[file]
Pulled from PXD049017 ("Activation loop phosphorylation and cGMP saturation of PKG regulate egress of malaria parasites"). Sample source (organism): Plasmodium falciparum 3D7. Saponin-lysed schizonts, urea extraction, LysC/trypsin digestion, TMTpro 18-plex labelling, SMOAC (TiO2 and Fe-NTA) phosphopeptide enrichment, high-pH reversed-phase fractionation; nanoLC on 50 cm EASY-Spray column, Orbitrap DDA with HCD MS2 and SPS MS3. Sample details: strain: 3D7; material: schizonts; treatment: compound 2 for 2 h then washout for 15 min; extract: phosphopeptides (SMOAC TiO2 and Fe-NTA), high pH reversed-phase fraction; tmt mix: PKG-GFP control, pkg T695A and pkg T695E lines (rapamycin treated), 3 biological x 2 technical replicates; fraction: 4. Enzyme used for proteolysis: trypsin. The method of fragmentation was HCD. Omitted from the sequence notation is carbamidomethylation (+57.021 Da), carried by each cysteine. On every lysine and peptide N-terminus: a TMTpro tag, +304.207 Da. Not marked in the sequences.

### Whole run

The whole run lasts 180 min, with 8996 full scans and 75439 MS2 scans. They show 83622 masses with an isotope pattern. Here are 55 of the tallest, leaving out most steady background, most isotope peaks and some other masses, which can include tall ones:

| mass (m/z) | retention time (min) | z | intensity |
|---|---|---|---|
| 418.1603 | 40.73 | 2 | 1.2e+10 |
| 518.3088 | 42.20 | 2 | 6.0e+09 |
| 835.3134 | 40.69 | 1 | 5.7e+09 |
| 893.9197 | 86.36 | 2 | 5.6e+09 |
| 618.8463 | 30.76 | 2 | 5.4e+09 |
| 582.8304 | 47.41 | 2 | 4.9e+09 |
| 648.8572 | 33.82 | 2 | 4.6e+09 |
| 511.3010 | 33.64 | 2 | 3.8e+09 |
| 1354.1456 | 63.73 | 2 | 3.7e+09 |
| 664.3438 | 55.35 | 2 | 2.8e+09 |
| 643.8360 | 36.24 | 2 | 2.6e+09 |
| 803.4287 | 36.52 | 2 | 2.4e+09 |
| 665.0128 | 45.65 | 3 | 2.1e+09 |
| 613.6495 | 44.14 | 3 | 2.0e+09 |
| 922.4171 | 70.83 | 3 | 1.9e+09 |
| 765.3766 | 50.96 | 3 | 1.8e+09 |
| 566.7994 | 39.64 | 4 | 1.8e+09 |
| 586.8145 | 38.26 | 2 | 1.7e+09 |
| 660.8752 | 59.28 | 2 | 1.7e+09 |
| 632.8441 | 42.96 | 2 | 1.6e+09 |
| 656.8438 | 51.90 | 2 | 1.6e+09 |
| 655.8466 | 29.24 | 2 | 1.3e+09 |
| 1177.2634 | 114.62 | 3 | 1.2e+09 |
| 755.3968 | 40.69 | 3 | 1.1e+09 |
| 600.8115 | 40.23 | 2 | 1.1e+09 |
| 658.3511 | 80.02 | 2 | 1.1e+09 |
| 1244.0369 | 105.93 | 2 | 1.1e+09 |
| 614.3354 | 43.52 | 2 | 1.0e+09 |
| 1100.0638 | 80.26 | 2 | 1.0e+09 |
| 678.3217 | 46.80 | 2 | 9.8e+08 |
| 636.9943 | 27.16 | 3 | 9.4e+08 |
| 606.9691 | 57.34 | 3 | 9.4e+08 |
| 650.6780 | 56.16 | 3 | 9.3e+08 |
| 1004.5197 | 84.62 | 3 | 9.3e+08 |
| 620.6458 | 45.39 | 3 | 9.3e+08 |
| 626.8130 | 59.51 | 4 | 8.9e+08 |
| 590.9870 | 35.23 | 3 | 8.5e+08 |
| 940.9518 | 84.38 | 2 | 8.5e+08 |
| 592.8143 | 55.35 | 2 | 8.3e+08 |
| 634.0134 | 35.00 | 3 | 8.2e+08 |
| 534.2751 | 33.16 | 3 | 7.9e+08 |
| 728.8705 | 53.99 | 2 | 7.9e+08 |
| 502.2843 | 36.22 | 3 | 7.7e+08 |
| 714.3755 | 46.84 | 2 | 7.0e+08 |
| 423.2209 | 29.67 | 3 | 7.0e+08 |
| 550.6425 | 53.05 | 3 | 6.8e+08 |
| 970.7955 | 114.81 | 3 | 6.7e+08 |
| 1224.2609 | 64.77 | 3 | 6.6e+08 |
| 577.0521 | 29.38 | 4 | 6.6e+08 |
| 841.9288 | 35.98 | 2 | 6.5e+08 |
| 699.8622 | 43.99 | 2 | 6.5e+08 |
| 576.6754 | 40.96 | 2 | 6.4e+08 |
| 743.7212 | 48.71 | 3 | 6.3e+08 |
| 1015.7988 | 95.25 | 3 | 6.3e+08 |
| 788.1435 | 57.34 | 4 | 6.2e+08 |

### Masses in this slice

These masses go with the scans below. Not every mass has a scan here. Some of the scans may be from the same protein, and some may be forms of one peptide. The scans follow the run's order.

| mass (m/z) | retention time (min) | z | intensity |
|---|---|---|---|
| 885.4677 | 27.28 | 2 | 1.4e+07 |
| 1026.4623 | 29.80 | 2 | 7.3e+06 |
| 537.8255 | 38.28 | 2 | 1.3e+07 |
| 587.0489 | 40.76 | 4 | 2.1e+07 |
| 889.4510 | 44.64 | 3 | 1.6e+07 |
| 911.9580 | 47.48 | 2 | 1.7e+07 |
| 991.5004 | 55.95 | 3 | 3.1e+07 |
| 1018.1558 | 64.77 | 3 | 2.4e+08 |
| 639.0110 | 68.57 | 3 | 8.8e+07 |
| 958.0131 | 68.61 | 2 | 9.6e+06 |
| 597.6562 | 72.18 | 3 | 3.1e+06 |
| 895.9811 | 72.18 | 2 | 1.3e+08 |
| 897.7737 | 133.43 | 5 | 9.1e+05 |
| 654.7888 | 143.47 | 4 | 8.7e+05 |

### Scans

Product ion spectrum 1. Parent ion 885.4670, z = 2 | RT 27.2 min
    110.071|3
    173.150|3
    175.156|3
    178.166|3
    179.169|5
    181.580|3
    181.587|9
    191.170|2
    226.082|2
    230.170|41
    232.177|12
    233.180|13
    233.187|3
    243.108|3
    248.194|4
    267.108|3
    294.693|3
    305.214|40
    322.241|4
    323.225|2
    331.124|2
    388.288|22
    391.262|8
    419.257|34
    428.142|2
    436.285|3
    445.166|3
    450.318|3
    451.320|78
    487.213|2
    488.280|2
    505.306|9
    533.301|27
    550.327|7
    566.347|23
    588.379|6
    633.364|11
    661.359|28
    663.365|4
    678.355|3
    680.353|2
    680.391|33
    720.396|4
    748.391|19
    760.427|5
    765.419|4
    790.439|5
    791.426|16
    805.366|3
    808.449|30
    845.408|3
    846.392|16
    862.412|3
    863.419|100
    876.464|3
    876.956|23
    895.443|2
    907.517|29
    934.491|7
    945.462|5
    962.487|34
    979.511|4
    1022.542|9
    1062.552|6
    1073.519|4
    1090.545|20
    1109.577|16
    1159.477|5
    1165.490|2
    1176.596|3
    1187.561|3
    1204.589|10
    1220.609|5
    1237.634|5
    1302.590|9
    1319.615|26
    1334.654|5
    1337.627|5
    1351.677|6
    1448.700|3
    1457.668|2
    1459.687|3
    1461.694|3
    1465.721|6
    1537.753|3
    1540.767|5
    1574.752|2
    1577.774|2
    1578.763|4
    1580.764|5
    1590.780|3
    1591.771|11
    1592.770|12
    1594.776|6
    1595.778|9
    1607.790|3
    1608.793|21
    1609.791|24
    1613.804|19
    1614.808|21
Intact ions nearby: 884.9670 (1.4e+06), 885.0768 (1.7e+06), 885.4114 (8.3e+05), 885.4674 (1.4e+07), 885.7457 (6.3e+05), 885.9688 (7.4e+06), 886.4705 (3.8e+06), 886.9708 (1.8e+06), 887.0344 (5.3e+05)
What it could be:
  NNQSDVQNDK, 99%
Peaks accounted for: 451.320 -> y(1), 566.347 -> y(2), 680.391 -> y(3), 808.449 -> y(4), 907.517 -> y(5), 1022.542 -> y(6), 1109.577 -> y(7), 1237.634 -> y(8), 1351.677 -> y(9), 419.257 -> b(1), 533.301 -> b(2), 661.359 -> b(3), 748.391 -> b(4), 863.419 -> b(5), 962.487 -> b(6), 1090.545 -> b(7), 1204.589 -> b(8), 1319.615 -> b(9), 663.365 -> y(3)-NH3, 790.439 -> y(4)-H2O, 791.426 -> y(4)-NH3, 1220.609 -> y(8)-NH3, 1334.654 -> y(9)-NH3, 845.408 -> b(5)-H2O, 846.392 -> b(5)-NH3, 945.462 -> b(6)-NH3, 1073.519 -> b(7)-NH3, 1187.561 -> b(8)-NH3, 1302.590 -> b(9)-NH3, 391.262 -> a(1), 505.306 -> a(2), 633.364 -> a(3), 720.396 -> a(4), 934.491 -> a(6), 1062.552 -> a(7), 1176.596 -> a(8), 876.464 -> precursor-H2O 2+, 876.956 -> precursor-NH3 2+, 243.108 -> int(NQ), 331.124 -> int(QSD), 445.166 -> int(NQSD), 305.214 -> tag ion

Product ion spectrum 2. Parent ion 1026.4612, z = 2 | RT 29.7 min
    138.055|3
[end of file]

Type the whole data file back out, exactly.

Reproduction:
Pulled from PXD049017 ("Activation loop phosphorylation and cGMP saturation of PKG regulate egress of malaria parasites"). Sample source (organism): Plasmodium falciparum 3D7. Saponin-lysed schizonts, urea extraction, LysC/trypsin digestion, TMTpro 18-plex labelling, SMOAC (TiO2 and Fe-NTA) phosphopeptide enrichment, high-pH reversed-phase fractionation; nanoLC on 50 cm EASY-Spray column, Orbitrap DDA with HCD MS2 and SPS MS3. Sample details: strain: 3D7; material: schizonts; treatment: compound 2 for 2 h then washout for 15 min; extract: phosphopeptides (SMOAC TiO2 and Fe-NTA), high pH reversed-phase fraction; tmt mix: PKG-GFP control, pkg T695A and pkg T695E lines (rapamycin treated), 3 biological x 2 technical replicates; fraction: 4. Enzyme used for proteolysis: trypsin. The method of fragmentation was HCD. Omitted from the sequence notation is carbamidomethylation (+57.021 Da), carried by each cysteine. On every lysine and peptide N-terminus: a TMTpro tag, +304.207 Da. Not marked in the sequences.

### Whole run

The whole run lasts 180 min, with 8996 full scans and 75439 MS2 scans. They show 83622 masses with an isotope pattern. Here are 55 of the tallest, leaving out most steady background, most isotope peaks and some other masses, which can include tall ones:

| mass (m/z) | retention time (min) | z | intensity |
|---|---|---|---|
| 418.1603 | 40.73 | 2 | 1.2e+10 |
| 518.3088 | 42.20 | 2 | 6.0e+09 |
| 835.3134 | 40.69 | 1 | 5.7e+09 |
| 893.9197 | 86.36 | 2 | 5.6e+09 |
| 618.8463 | 30.76 | 2 | 5.4e+09 |
| 582.8304 | 47.41 | 2 | 4.9e+09 |
| 648.8572 | 33.82 | 2 | 4.6e+09 |
| 511.3010 | 33.64 | 2 | 3.8e+09 |
| 1354.1456 | 63.73 | 2 | 3.7e+09 |
| 664.3438 | 55.35 | 2 | 2.8e+09 |
| 643.8360 | 36.24 | 2 | 2.6e+09 |
| 803.4287 | 36.52 | 2 | 2.4e+09 |
| 665.0128 | 45.65 | 3 | 2.1e+09 |
| 613.6495 | 44.14 | 3 | 2.0e+09 |
| 922.4171 | 70.83 | 3 | 1.9e+09 |
| 765.3766 | 50.96 | 3 | 1.8e+09 |
| 566.7994 | 39.64 | 4 | 1.8e+09 |
| 586.8145 | 38.26 | 2 | 1.7e+09 |
| 660.8752 | 59.28 | 2 | 1.7e+09 |
| 632.8441 | 42.96 | 2 | 1.6e+09 |
| 656.8438 | 51.90 | 2 | 1.6e+09 |
| 655.8466 | 29.24 | 2 | 1.3e+09 |
| 1177.2634 | 114.62 | 3 | 1.2e+09 |
| 755.3968 | 40.69 | 3 | 1.1e+09 |
| 600.8115 | 40.23 | 2 | 1.1e+09 |
| 658.3511 | 80.02 | 2 | 1.1e+09 |
| 1244.0369 | 105.93 | 2 | 1.1e+09 |
| 614.3354 | 43.52 | 2 | 1.0e+09 |
| 1100.0638 | 80.26 | 2 | 1.0e+09 |
| 678.3217 | 46.80 | 2 | 9.8e+08 |
| 636.9943 | 27.16 | 3 | 9.4e+08 |
| 606.9691 | 57.34 | 3 | 9.4e+08 |
| 650.6780 | 56.16 | 3 | 9.3e+08 |
| 1004.5197 | 84.62 | 3 | 9.3e+08 |
| 620.6458 | 45.39 | 3 | 9.3e+08 |
| 626.8130 | 59.51 | 4 | 8.9e+08 |
| 590.9870 | 35.23 | 3 | 8.5e+08 |
| 940.9518 | 84.38 | 2 | 8.5e+08 |
| 592.8143 | 55.35 | 2 | 8.3e+08 |
| 634.0134 | 35.00 | 3 | 8.2e+08 |
| 534.2751 | 33.16 | 3 | 7.9e+08 |
| 728.8705 | 53.99 | 2 | 7.9e+08 |
| 502.2843 | 36.22 | 3 | 7.7e+08 |
| 714.3755 | 46.84 | 2 | 7.0e+08 |
| 423.2209 | 29.67 | 3 | 7.0e+08 |
| 550.6425 | 53.05 | 3 | 6.8e+08 |
| 970.7955 | 114.81 | 3 | 6.7e+08 |
| 1224.2609 | 64.77 | 3 | 6.6e+08 |
| 577.0521 | 29.38 | 4 | 6.6e+08 |
| 841.9288 | 35.98 | 2 | 6.5e+08 |
| 699.8622 | 43.99 | 2 | 6.5e+08 |
| 576.6754 | 40.96 | 2 | 6.4e+08 |
| 743.7212 | 48.71 | 3 | 6.3e+08 |
| 1015.7988 | 95.25 | 3 | 6.3e+08 |
| 788.1435 | 57.34 | 4 | 6.2e+08 |

### Masses in this slice

These masses go with the scans below. Not every mass has a scan here. Some of the scans may be from the same protein, and some may be forms of one peptide. The scans follow the run's order.

| mass (m/z) | retention time (min) | z | intensity |
|---|---|---|---|
| 885.4677 | 27.28 | 2 | 1.4e+07 |
| 1026.4623 | 29.80 | 2 | 7.3e+06 |
| 537.8255 | 38.28 | 2 | 1.3e+07 |
| 587.0489 | 40.76 | 4 | 2.1e+07 |
| 889.4510 | 44.64 | 3 | 1.6e+07 |
| 911.9580 | 47.48 | 2 | 1.7e+07 |
| 991.5004 | 55.95 | 3 | 3.1e+07 |
| 1018.1558 | 64.77 | 3 | 2.4e+08 |
| 639.0110 | 68.57 | 3 | 8.8e+07 |
| 958.0131 | 68.61 | 2 | 9.6e+06 |
| 597.6562 | 72.18 | 3 | 3.1e+06 |
| 895.9811 | 72.18 | 2 | 1.3e+08 |
| 897.7737 | 133.43 | 5 | 9.1e+05 |
| 654.7888 | 143.47 | 4 | 8.7e+05 |

### Scans

Product ion spectrum 1. Parent ion 885.4670, z = 2 | RT 27.2 min
    110.071|3
    173.150|3
    175.156|3
    178.166|3
    179.169|5
    181.580|3
    181.587|9
    191.170|2
    226.082|2
    230.170|41
    232.177|12
    233.180|13
    233.187|3
    243.108|3
    248.194|4
    267.108|3
    294.693|3
    305.214|40
    322.241|4
    323.225|2
    331.124|2
    388.288|22
    391.262|8
    419.257|34
    428.142|2
    436.285|3
    445.166|3
    450.318|3
    451.320|78
    487.213|2
    488.280|2
    505.306|9
    533.301|27
    550.327|7
    566.347|23
    588.379|6
    633.364|11
    661.359|28
    663.365|4
    678.355|3
    680.353|2
    680.391|33
    720.396|4
    748.391|19
    760.427|5
    765.419|4
    790.439|5
    791.426|16
    805.366|3
    808.449|30
    845.408|3
    846.392|16
    862.412|3
    863.419|100
    876.464|3
    876.956|23
    895.443|2
    907.517|29
    934.491|7
    945.462|5
    962.487|34
    979.511|4
    1022.542|9
    1062.552|6
    1073.519|4
    1090.545|20
    1109.577|16
    1159.477|5
    1165.490|2
    1176.596|3
    1187.561|3
    1204.589|10
    1220.609|5
    1237.634|5
    1302.590|9
    1319.615|26
    1334.654|5
    1337.627|5
    1351.677|6
    1448.700|3
    1457.668|2
    1459.687|3
    1461.694|3
    1465.721|6
    1537.753|3
    1540.767|5
    1574.752|2
    1577.774|2
    1578.763|4
    1580.764|5
    1590.780|3
    1591.771|11
    1592.770|12
    1594.776|6
    1595.778|9
    1607.790|3
    1608.793|21
    1609.791|24
    1613.804|19
    1614.808|21
Intact ions nearby: 884.9670 (1.4e+06), 885.0768 (1.7e+06), 885.4114 (8.3e+05), 885.4674 (1.4e+07), 885.7457 (6.3e+05), 885.9688 (7.4e+06), 886.4705 (3.8e+06), 886.9708 (1.8e+06), 887.0344 (5.3e+05)
What it could be:
  NNQSDVQNDK, 99%
Peaks accounted for: 451.320 -> y(1), 566.347 -> y(2), 680.391 -> y(3), 808.449 -> y(4), 907.517 -> y(5), 1022.542 -> y(6), 1109.577 -> y(7), 1237.634 -> y(8), 1351.677 -> y(9), 419.257 -> b(1), 533.301 -> b(2), 661.359 -> b(3), 748.391 -> b(4), 863.419 -> b(5), 962.487 -> b(6), 1090.545 -> b(7), 1204.589 -> b(8), 1319.615 -> b(9), 663.365 -> y(3)-NH3, 790.439 -> y(4)-H2O, 791.426 -> y(4)-NH3, 1220.609 -> y(8)-NH3, 1334.654 -> y(9)-NH3, 845.408 -> b(5)-H2O, 846.392 -> b(5)-NH3, 945.462 -> b(6)-NH3, 1073.519 -> b(7)-NH3, 1187.561 -> b(8)-NH3, 1302.590 -> b(9)-NH3, 391.262 -> a(1), 505.306 -> a(2), 633.364 -> a(3), 720.396 -> a(4), 934.491 -> a(6), 1062.552 -> a(7), 1176.596 -> a(8), 876.464 -> precursor-H2O 2+, 876.956 -> precursor-NH3 2+, 243.108 -> int(NQ), 331.124 -> int(QSD), 445.166 -> int(NQSD), 305.214 -> tag ion

Product ion spectrum 2. Parent ion 1026.4612, z = 2 | RT 29.7 min
    138.055|3